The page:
The current study's results for maximum frequencies of tympanic membrane perforation detected in subtotal sized and big central located perforations as well as for mean hearing loss in all enrolled ears, irrespective to the site and the size parameters, was almost comparable with those of Nahata et al[10] and Ristovska et al.[11]

The current study had revealed a linear correlation between the sizes of the perforation and the hearing loss, as the highest degree of hearing loss detected with subtotal size perforation with the air conduction was 41.5 dB with an ABG of 33.5 dB. Thus, the greater the increase in the size of the tympanic membrane perforation meant a steeper decline in auditory perception. This observation is supported by several studies,[2] [8] [12] [13] and the explanation for it is attributable to the impedance matching impairment of the hydraulic action of the tympanic membrane, as it is related to the reduction in its surface area as compared with that of the stapedial footplate. Thus, there was reduction in the ossicular coupling due to the sound pressure difference that had been abolished across the tympanic membrane, which resulted in a decrease of sound amplification, and therefore had significant impact on auditory perception.[14]

However, there is little consensus between various authors on the effect of the site of the perforation on the hearing threshold. In the current study, the level of the hearing loss detected in posterior central sited perforation was 37.8 dB, with ABG of 25.6 dB, while that at the anterior central site perforation was 34.7 dB, with ABG of 19.4 dB. This result was statistically significant with P value of 0.001. The central malleolar and the big central were not included in this comparison, since they involved both areas. Our finding was in agreement with other studies,[4] [10] [15] and results were likely due to the impairment of the potential effect of the “round window baffle” on hearing threshold. Other studies,[12] [13] [16] however, did not detect any significant differences in hearing loss in anterior versus posterior site of the perforations. Mehta et al[2] in their study also stated that hearing loss did not vary substantially with site of the perforation and any such variation was negligible. Thus, the shielding effect remains a subject of debate.[4]

Most of the research that analyzes the relationship between the perforations in the tympanic membrane and hearing thresholds at various frequencies concludes that hearing loss is frequency dependent, with most maximum losses detected at the lower frequencies.[17] The current study reveals the same observations, that is, hearing loss was greater at lower frequencies, and decreased as the frequency increased, as the maximum hearing loss at 500 Hz frequency was 38.8 dB in air conduction hearing loss, and 27.2 dB in ABG level. Our results were in agreement with international studies, as those of Nahata et al,[10] Ristavska et al,[11] those on temporal bones by Ahmad and Ramani,[14] Bigelow et al[18] on rats, in the clinical studies of Bhusal et al,[19] Al-Omari, and Al-Doski.[20]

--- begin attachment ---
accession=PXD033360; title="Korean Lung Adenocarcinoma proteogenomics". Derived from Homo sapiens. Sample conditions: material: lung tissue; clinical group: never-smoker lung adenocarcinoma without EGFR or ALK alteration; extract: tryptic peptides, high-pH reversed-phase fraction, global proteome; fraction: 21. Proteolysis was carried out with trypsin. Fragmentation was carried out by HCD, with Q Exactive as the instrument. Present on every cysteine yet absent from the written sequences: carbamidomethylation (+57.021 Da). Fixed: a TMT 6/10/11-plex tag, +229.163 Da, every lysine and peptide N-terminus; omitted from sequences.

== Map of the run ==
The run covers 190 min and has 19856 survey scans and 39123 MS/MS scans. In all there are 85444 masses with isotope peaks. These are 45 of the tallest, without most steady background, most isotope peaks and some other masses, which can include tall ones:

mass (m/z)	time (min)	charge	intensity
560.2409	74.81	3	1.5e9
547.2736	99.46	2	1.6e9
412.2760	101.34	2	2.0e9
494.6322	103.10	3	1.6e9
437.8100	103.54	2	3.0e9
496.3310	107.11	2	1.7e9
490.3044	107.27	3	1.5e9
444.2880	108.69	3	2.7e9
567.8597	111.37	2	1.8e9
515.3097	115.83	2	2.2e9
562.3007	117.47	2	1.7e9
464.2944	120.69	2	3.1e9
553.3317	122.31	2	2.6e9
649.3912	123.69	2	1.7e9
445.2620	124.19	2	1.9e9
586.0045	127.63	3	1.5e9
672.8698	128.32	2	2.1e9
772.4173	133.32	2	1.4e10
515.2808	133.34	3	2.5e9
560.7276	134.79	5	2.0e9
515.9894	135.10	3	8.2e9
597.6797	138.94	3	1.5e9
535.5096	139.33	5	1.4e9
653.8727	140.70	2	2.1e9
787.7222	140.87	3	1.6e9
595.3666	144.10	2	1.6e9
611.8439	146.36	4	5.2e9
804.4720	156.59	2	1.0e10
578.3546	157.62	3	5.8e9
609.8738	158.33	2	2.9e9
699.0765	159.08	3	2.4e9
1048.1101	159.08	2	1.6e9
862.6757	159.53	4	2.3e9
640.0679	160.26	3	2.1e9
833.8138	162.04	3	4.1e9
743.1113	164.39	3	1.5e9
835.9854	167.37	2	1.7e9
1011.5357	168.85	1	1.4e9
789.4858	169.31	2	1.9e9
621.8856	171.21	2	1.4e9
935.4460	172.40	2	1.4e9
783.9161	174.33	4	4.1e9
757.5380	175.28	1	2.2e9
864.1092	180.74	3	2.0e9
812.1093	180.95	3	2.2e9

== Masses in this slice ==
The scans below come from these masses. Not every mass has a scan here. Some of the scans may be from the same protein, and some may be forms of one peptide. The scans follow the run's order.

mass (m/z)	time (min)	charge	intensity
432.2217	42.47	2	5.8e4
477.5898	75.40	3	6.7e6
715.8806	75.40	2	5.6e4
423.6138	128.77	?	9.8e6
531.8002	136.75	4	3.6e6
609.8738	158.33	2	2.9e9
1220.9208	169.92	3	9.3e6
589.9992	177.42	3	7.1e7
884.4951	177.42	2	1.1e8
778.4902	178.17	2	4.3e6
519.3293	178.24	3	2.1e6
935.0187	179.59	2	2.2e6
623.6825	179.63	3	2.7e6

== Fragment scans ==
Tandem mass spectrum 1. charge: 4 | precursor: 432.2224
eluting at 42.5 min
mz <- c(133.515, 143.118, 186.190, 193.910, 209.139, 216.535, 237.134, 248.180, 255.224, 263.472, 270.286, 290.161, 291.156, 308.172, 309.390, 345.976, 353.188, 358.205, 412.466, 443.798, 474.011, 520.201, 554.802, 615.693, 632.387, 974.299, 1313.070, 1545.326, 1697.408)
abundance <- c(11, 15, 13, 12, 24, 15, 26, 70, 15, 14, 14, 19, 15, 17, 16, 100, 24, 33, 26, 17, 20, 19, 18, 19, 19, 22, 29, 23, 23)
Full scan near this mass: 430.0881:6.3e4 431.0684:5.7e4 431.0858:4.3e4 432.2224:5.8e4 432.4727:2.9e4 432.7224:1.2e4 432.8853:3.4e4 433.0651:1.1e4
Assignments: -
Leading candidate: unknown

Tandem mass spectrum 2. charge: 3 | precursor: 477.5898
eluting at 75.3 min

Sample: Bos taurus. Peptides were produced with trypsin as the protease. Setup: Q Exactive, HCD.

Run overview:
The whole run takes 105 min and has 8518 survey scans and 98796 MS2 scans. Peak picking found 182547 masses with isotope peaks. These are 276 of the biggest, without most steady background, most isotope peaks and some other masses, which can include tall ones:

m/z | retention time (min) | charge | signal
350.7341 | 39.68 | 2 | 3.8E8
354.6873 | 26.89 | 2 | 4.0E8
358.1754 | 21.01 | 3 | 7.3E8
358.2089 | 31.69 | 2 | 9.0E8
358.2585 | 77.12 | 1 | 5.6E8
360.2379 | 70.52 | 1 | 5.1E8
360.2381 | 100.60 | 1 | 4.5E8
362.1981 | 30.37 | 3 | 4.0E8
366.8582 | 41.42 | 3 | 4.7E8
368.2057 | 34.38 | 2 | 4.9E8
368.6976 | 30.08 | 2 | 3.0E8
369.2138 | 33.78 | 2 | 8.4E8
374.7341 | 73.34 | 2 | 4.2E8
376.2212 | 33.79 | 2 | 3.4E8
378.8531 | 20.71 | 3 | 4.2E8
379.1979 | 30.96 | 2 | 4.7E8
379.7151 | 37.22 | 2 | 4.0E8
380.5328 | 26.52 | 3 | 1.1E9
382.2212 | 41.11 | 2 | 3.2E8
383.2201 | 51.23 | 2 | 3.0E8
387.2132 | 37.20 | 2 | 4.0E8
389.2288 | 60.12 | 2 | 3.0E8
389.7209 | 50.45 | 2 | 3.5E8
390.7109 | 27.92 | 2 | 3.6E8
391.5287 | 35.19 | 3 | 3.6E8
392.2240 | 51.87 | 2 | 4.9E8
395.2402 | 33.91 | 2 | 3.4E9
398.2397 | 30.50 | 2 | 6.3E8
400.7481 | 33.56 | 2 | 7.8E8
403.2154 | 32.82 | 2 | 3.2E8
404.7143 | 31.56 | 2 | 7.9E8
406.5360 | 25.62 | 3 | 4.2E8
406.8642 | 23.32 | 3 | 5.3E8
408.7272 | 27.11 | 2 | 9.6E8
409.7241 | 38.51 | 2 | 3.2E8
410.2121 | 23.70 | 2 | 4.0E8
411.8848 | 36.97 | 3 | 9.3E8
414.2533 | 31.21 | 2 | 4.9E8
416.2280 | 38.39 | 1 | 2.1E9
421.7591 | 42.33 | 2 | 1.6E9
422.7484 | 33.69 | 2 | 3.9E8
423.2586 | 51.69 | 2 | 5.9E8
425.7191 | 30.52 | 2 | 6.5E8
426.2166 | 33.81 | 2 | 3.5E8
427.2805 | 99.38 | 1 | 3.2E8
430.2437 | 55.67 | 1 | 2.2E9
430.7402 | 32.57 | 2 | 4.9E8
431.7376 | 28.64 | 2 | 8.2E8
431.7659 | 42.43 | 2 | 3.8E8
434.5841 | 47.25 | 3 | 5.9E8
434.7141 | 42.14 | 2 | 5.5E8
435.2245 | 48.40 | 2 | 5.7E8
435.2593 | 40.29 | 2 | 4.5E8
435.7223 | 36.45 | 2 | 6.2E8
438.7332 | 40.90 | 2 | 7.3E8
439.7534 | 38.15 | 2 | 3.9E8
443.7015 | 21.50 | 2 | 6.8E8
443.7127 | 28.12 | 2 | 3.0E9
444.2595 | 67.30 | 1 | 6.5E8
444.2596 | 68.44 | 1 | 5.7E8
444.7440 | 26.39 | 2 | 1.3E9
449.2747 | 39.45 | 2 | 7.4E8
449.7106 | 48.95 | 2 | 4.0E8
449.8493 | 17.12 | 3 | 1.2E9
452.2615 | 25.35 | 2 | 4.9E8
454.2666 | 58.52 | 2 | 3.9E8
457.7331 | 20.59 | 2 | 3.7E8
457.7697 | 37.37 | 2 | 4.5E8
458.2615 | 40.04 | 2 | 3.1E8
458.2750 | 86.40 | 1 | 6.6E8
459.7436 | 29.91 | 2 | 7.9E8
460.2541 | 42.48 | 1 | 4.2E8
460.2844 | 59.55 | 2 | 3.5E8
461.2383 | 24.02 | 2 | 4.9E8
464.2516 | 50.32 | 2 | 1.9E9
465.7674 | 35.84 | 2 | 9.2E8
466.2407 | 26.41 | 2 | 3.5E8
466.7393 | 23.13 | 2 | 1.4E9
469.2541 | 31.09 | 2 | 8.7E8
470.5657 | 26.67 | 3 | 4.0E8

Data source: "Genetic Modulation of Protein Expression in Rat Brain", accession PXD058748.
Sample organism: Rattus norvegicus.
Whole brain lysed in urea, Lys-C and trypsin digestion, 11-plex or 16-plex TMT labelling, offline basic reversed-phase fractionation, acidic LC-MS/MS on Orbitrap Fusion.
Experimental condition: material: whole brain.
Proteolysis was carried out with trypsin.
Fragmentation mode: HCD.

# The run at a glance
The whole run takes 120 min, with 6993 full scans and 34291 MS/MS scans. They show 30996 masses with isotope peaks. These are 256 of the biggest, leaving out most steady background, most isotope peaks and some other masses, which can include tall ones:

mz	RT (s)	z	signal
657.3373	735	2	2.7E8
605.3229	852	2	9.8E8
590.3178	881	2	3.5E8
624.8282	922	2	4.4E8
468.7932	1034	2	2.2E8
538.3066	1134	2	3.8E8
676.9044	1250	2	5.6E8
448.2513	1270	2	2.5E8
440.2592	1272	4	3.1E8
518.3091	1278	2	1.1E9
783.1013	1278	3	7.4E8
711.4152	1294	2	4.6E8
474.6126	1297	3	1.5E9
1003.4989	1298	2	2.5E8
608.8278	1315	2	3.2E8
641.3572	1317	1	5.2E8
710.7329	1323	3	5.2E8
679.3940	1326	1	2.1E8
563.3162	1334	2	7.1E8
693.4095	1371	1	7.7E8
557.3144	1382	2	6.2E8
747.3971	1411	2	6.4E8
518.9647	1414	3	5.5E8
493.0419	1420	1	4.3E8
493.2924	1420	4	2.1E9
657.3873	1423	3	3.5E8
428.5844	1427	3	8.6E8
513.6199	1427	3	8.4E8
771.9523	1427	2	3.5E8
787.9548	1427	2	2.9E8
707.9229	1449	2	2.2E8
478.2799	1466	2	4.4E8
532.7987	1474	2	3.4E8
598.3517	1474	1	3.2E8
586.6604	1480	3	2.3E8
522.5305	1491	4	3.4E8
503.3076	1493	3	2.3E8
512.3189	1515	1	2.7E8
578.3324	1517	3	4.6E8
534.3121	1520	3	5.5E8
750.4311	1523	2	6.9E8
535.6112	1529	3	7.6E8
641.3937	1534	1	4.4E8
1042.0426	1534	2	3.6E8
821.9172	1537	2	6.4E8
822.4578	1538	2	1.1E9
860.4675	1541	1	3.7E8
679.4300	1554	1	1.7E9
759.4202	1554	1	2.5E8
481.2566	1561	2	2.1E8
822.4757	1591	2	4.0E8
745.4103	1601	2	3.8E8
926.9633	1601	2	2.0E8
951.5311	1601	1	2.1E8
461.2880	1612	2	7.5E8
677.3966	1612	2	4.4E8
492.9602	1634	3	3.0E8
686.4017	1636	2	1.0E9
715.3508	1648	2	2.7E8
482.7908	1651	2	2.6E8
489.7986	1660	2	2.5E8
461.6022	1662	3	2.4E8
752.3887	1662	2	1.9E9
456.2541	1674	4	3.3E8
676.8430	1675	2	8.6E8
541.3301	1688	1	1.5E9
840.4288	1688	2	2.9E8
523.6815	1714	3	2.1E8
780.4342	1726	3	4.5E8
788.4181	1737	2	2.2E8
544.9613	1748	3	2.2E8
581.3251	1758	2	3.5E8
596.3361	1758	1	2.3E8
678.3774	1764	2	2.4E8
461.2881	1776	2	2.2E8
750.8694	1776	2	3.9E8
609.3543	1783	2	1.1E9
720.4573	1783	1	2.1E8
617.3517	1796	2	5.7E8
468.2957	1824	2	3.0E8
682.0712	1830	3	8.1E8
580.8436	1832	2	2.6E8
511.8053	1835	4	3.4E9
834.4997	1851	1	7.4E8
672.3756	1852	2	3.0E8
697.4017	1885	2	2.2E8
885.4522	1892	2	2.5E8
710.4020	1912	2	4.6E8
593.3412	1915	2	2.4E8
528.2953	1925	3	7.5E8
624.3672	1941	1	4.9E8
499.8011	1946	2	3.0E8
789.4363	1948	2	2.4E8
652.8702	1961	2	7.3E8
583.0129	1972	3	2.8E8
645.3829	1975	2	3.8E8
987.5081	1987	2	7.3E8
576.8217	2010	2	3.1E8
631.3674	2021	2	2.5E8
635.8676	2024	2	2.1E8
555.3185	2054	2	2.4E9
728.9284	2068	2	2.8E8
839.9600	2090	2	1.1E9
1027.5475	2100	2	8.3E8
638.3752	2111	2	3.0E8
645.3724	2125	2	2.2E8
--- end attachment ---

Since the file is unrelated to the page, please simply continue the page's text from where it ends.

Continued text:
Lerut et al,[21] in their study, revealed that the frequency pattern was similar to an “inverted V shape” at the audiogram, with a turning point around 2000Hz, as the ABG (hearing loss) at frequencies below the 2000Hz frequency were larger than those above 2000 Hz frequency. Simlarly, Nahata et al[10] concluded that the inherent frequency of the tympanic membrane had been calculated to beat 2000 Hz, since the tympanic membrane vibrates the most at this frequency. Röösli et al,[22] however, observed that hearing loss at 2000 Hz frequency cannot be explained by tympanic membrane perforation alone. Nonetheless, it is worth noting here that I did not include the frequencies above 2000 Hz in the calculation of the hearing threshold in the current study.

The study by Austin[23] disagreed with our finding, as he concluded that the presence of the perforation did not have a significant impact on frequency dependent hearing loss. His audiometric pattern revealed a flat curve pattern at all speech frequencies (500, 1000, 2000 Hz), as well as in relation to each size of tympanic membrane perforation. Since there was no further detailed information on his study, it is difficult to devise an explanation for the differences in results for both studies.

The outcome of this study will provide a better understanding of hearing loss attributed to tympanic membrane perforation. This can help specialists manage such cases more efficiently, given that hearing loss represents a major health problem and this is the time to educate people on its severe consequences.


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Conclusions

The level of the hearing loss was proportionately related with the size of the tympanic membrane perforation. Moreover, the posterior sited perforation had greater impact on the threshold of the hearing than those with anterior sited location. The same applied to the frequency dependence of hearing loss, as detected at lower speech frequencies. The results of the study indicated that hearing loss was worse at lower frequencies, such as 500 Hz, than at higher frequencies, such as 1000–2000 Hz, irrespective of the sizes and sites of the tympanic membrane perforations.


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Conflicts of interest

Author declares no conflict of interest.


Address for correspondence

Mohammed Radef Dawood, FCIMS
Department of Otolaryngology
AL Mustansiriya University, College of Medicine, Baghdad 10001
Iraq   


Zoom Image
Zoom Image
Fig. 1 Measurement of the size of the perforation. Abbreviations: P, perforation; TM, tympanic membrane.